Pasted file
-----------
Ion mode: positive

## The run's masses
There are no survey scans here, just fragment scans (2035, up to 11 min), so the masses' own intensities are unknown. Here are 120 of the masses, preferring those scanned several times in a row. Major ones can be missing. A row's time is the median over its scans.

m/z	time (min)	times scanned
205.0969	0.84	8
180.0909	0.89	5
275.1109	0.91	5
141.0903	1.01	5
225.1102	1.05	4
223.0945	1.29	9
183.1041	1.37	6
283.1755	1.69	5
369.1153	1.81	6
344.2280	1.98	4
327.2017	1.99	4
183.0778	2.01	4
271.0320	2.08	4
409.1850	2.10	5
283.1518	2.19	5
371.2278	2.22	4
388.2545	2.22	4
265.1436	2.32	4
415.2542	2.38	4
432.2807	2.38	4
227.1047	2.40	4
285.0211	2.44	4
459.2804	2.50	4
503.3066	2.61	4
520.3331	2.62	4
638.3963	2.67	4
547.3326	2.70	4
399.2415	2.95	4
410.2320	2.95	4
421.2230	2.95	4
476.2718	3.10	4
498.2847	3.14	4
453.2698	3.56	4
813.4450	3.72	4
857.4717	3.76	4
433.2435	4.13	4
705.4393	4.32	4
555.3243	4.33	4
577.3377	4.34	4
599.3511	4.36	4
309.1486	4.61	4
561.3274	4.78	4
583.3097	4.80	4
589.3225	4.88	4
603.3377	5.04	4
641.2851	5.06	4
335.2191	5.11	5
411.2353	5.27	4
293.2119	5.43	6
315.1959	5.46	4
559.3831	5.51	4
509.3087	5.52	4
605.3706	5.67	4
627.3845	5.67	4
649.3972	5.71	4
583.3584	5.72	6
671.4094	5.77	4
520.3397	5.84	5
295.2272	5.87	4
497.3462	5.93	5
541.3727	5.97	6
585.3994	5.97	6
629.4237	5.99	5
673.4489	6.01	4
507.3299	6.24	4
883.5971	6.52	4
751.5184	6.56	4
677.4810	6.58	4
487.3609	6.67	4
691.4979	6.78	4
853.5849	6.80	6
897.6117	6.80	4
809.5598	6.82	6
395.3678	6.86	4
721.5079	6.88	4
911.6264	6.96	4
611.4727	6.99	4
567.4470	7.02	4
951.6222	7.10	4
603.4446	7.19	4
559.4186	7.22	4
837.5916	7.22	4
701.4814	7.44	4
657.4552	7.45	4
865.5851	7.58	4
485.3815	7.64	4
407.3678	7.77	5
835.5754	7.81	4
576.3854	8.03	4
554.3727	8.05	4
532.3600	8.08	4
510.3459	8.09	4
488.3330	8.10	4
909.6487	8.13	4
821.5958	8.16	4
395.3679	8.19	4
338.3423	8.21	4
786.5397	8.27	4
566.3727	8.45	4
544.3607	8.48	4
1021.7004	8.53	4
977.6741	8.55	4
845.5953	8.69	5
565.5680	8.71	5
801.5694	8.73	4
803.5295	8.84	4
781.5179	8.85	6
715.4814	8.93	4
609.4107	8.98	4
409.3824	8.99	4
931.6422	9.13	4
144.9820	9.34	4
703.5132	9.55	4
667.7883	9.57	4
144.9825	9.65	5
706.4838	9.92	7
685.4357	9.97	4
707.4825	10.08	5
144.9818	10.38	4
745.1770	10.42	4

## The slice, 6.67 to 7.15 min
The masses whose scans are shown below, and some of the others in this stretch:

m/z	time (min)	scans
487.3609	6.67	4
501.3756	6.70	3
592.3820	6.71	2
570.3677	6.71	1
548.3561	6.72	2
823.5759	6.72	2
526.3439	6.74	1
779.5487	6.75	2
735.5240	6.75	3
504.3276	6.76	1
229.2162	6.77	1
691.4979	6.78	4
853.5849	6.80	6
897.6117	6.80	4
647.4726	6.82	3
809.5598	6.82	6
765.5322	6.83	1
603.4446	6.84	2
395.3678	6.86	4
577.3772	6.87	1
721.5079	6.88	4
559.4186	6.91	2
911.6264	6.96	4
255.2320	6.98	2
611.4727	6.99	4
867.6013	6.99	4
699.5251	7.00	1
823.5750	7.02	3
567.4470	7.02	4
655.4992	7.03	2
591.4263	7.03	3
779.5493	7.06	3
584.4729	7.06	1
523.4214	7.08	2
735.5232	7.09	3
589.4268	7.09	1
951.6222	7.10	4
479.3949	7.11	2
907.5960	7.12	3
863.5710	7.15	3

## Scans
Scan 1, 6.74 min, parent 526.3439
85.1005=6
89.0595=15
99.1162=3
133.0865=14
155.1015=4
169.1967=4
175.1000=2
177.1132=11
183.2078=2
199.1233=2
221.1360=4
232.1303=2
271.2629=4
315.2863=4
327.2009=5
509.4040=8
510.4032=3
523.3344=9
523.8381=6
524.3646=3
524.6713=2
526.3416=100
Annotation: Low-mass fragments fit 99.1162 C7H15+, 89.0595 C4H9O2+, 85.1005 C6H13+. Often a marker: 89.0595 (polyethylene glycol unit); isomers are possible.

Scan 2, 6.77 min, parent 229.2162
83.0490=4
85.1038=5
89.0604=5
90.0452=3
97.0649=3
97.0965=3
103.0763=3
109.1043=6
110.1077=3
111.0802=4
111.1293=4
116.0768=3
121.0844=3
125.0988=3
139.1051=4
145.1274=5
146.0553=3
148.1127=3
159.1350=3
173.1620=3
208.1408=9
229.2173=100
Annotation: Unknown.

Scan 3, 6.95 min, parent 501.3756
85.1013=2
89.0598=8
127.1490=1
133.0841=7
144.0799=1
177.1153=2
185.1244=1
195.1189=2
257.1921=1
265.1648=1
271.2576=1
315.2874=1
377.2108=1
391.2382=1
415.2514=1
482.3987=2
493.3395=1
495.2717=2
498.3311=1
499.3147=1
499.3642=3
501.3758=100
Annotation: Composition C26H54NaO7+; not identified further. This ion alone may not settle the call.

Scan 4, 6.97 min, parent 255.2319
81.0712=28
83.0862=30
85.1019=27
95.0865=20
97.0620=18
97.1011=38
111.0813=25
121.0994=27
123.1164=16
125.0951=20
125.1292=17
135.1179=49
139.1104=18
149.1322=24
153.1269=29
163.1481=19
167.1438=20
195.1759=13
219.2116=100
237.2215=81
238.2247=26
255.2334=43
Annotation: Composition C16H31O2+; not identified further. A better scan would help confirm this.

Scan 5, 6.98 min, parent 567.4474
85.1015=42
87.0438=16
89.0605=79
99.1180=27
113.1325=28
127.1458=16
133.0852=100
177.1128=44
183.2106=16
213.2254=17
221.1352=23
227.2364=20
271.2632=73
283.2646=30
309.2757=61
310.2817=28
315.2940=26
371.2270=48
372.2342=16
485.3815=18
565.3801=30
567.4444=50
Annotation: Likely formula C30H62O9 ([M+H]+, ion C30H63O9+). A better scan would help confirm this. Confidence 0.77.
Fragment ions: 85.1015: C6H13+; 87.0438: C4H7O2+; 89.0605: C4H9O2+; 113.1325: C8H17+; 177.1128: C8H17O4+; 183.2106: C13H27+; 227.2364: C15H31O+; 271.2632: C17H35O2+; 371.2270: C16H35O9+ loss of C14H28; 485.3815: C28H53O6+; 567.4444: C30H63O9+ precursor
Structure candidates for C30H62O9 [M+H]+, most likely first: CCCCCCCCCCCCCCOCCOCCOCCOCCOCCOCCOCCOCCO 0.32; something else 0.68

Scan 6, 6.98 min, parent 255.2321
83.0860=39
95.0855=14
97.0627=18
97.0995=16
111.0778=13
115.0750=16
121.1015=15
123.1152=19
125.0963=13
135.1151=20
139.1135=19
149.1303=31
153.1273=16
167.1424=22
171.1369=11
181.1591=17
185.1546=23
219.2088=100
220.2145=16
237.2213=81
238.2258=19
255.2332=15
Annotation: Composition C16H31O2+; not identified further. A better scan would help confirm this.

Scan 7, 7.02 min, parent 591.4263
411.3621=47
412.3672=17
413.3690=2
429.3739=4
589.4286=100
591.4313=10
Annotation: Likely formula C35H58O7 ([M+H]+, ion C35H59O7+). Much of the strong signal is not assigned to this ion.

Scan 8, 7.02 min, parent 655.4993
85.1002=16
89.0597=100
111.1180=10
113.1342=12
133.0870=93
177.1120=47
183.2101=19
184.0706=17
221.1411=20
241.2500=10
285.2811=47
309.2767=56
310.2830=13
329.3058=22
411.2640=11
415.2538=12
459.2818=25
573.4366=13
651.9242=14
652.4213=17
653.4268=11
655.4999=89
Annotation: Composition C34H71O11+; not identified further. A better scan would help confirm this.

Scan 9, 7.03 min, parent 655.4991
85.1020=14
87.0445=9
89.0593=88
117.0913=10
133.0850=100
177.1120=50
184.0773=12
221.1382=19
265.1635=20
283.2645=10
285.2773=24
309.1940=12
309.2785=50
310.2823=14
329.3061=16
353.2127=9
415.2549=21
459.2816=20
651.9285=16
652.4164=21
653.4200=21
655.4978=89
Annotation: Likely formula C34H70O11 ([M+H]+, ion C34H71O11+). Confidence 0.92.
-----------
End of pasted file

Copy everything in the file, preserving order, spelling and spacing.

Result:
Ion mode: positive

## The run's masses
There are no survey scans here, just fragment scans (2035, up to 11 min), so the masses' own intensities are unknown. Here are 120 of the masses, preferring those scanned several times in a row. Major ones can be missing. A row's time is the median over its scans.

m/z	time (min)	times scanned
205.0969	0.84	8
180.0909	0.89	5
275.1109	0.91	5
141.0903	1.01	5
225.1102	1.05	4
223.0945	1.29	9
183.1041	1.37	6
283.1755	1.69	5
369.1153	1.81	6
344.2280	1.98	4
327.2017	1.99	4
183.0778	2.01	4
271.0320	2.08	4
409.1850	2.10	5
283.1518	2.19	5
371.2278	2.22	4
388.2545	2.22	4
265.1436	2.32	4
415.2542	2.38	4
432.2807	2.38	4
227.1047	2.40	4
285.0211	2.44	4
459.2804	2.50	4
503.3066	2.61	4
520.3331	2.62	4
638.3963	2.67	4
547.3326	2.70	4
399.2415	2.95	4
410.2320	2.95	4
421.2230	2.95	4
476.2718	3.10	4
498.2847	3.14	4
453.2698	3.56	4
813.4450	3.72	4
857.4717	3.76	4
433.2435	4.13	4
705.4393	4.32	4
555.3243	4.33	4
577.3377	4.34	4
599.3511	4.36	4
309.1486	4.61	4
561.3274	4.78	4
583.3097	4.80	4
589.3225	4.88	4
603.3377	5.04	4
641.2851	5.06	4
335.2191	5.11	5
411.2353	5.27	4
293.2119	5.43	6
315.1959	5.46	4
559.3831	5.51	4
509.3087	5.52	4
605.3706	5.67	4
627.3845	5.67	4
649.3972	5.71	4
583.3584	5.72	6
671.4094	5.77	4
520.3397	5.84	5
295.2272	5.87	4
497.3462	5.93	5
541.3727	5.97	6
585.3994	5.97	6
629.4237	5.99	5
673.4489	6.01	4
507.3299	6.24	4
883.5971	6.52	4
751.5184	6.56	4
677.4810	6.58	4
487.3609	6.67	4
691.4979	6.78	4
853.5849	6.80	6
897.6117	6.80	4
809.5598	6.82	6
395.3678	6.86	4
721.5079	6.88	4
911.6264	6.96	4
611.4727	6.99	4
567.4470	7.02	4
951.6222	7.10	4
603.4446	7.19	4
559.4186	7.22	4
837.5916	7.22	4
701.4814	7.44	4
657.4552	7.45	4
865.5851	7.58	4
485.3815	7.64	4
407.3678	7.77	5
835.5754	7.81	4
576.3854	8.03	4
554.3727	8.05	4
532.3600	8.08	4
510.3459	8.09	4
488.3330	8.10	4
909.6487	8.13	4
821.5958	8.16	4
395.3679	8.19	4
338.3423	8.21	4
786.5397	8.27	4
566.3727	8.45	4
544.3607	8.48	4
1021.7004	8.53	4
977.6741	8.55	4
845.5953	8.69	5
565.5680	8.71	5
801.5694	8.73	4
803.5295	8.84	4
781.5179	8.85	6
715.4814	8.93	4
609.4107	8.98	4
409.3824	8.99	4
931.6422	9.13	4
144.9820	9.34	4
703.5132	9.55	4
667.7883	9.57	4
144.9825	9.65	5
706.4838	9.92	7
685.4357	9.97	4
707.4825	10.08	5
144.9818	10.38	4
745.1770	10.42	4

## The slice, 6.67 to 7.15 min
The masses whose scans are shown below, and some of the others in this stretch:

m/z	time (min)	scans
487.3609	6.67	4
501.3756	6.70	3
592.3820	6.71	2
570.3677	6.71	1
548.3561	6.72	2
823.5759	6.72	2
526.3439	6.74	1
779.5487	6.75	2
735.5240	6.75	3
504.3276	6.76	1
229.2162	6.77	1
691.4979	6.78	4
853.5849	6.80	6
897.6117	6.80	4
647.4726	6.82	3
809.5598	6.82	6
765.5322	6.83	1
603.4446	6.84	2
395.3678	6.86	4
577.3772	6.87	1
721.5079	6.88	4
559.4186	6.91	2
911.6264	6.96	4
255.2320	6.98	2
611.4727	6.99	4
867.6013	6.99	4
699.5251	7.00	1
823.5750	7.02	3
567.4470	7.02	4
655.4992	7.03	2
591.4263	7.03	3
779.5493	7.06	3
584.4729	7.06	1
523.4214	7.08	2
735.5232	7.09	3
589.4268	7.09	1
951.6222	7.10	4
479.3949	7.11	2
907.5960	7.12	3
863.5710	7.15	3

## Scans
Scan 1, 6.74 min, parent 526.3439
85.1005=6
89.0595=15
99.1162=3
133.0865=14
155.1015=4
169.1967=4
175.1000=2
177.1132=11
183.2078=2
199.1233=2
221.1360=4
232.1303=2
271.2629=4
315.2863=4
327.2009=5
509.4040=8
510.4032=3
523.3344=9
523.8381=6
524.3646=3
524.6713=2
526.3416=100
Annotation: Low-mass fragments fit 99.1162 C7H15+, 89.0595 C4H9O2+, 85.1005 C6H13+. Often a marker: 89.0595 (polyethylene glycol unit); isomers are possible.

Scan 2, 6.77 min, parent 229.2162
83.0490=4
85.1038=5
89.0604=5
90.0452=3
97.0649=3
97.0965=3
103.0763=3
109.1043=6
110.1077=3
111.0802=4
111.1293=4
116.0768=3
121.0844=3
125.0988=3
139.1051=4
145.1274=5
146.0553=3
148.1127=3
159.1350=3
173.1620=3
208.1408=9
229.2173=100
Annotation: Unknown.

Scan 3, 6.95 min, parent 501.3756
85.1013=2
89.0598=8
127.1490=1
133.0841=7
144.0799=1
177.1153=2
185.1244=1
195.1189=2
257.1921=1
265.1648=1
271.2576=1
315.2874=1
377.2108=1
391.2382=1
415.2514=1
482.3987=2
493.3395=1
495.2717=2
498.3311=1
499.3147=1
499.3642=3
501.3758=100
Annotation: Composition C26H54NaO7+; not identified further. This ion alone may not settle the call.

Scan 4, 6.97 min, parent 255.2319
81.0712=28
83.0862=30
85.1019=27
95.0865=20
97.0620=18
97.1011=38
111.0813=25
121.0994=27
123.1164=16
125.0951=20
125.1292=17
135.1179=49
139.1104=18
149.1322=24
153.1269=29
163.1481=19
167.1438=20
195.1759=13
219.2116=100
237.2215=81
238.2247=26
255.2334=43
Annotation: Composition C16H31O2+; not identified further. A better scan would help confirm this.

Scan 5, 6.98 min, parent 567.4474
85.1015=42
87.0438=16
89.0605=79
99.1180=27
113.1325=28
127.1458=16
133.0852=100
177.1128=44
183.2106=16
213.2254=17
221.1352=23
227.2364=20
271.2632=73
283.2646=30
309.2757=61
310.2817=28
315.2940=26
371.2270=48
372.2342=16
485.3815=18
565.3801=30
567.4444=50
Annotation: Likely formula C30H62O9 ([M+H]+, ion C30H63O9+). A better scan would help confirm this. Confidence 0.77.
Fragment ions: 85.1015: C6H13+; 87.0438: C4H7O2+; 89.0605: C4H9O2+; 113.1325: C8H17+; 177.1128: C8H17O4+; 183.2106: C13H27+; 227.2364: C15H31O+; 271.2632: C17H35O2+; 371.2270: C16H35O9+ loss of C14H28; 485.3815: C28H53O6+; 567.4444: C30H63O9+ precursor
Structure candidates for C30H62O9 [M+H]+, most likely first: CCCCCCCCCCCCCCOCCOCCOCCOCCOCCOCCOCCOCCO 0.32; something else 0.68

Scan 6, 6.98 min, parent 255.2321
83.0860=39
95.0855=14
97.0627=18
97.0995=16
111.0778=13
115.0750=16
121.1015=15
123.1152=19
125.0963=13
135.1151=20
139.1135=19
149.1303=31
153.1273=16
167.1424=22
171.1369=11
181.1591=17
185.1546=23
219.2088=100
220.2145=16
237.2213=81
238.2258=19
255.2332=15
Annotation: Composition C16H31O2+; not identified further. A better scan would help confirm this.

Scan 7, 7.02 min, parent 591.4263
411.3621=47
412.3672=17
413.3690=2
429.3739=4
589.4286=100
591.4313=10
Annotation: Likely formula C35H58O7 ([M+H]+, ion C35H59O7+). Much of the strong signal is not assigned to this ion.

Scan 8, 7.02 min, parent 655.4993
85.1002=16
89.0597=100
111.1180=10
113.1342=12
133.0870=93
177.1120=47
183.2101=19
184.0706=17
221.1411=20
241.2500=10
285.2811=47
309.2767=56
310.2830=13
329.3058=22
411.2640=11
415.2538=12
459.2818=25
573.4366=13
651.9242=14
652.4213=17
653.4268=11
655.4999=89
Annotation: Composition C34H71O11+; not identified further. A better scan would help confirm this.

Scan 9, 7.03 min, parent 655.4991
85.1020=14
87.0445=9
89.0593=88
117.0913=10
133.0850=100
177.1120=50
184.0773=12
221.1382=19
265.1635=20
283.2645=10
285.2773=24
309.1940=12
309.2785=50
310.2823=14
329.3061=16
353.2127=9
415.2549=21
459.2816=20
651.9285=16
652.4164=21
653.4200=21
655.4978=89
Annotation: Likely formula C34H70O11 ([M+H]+, ion C34H71O11+). Confidence 0.92.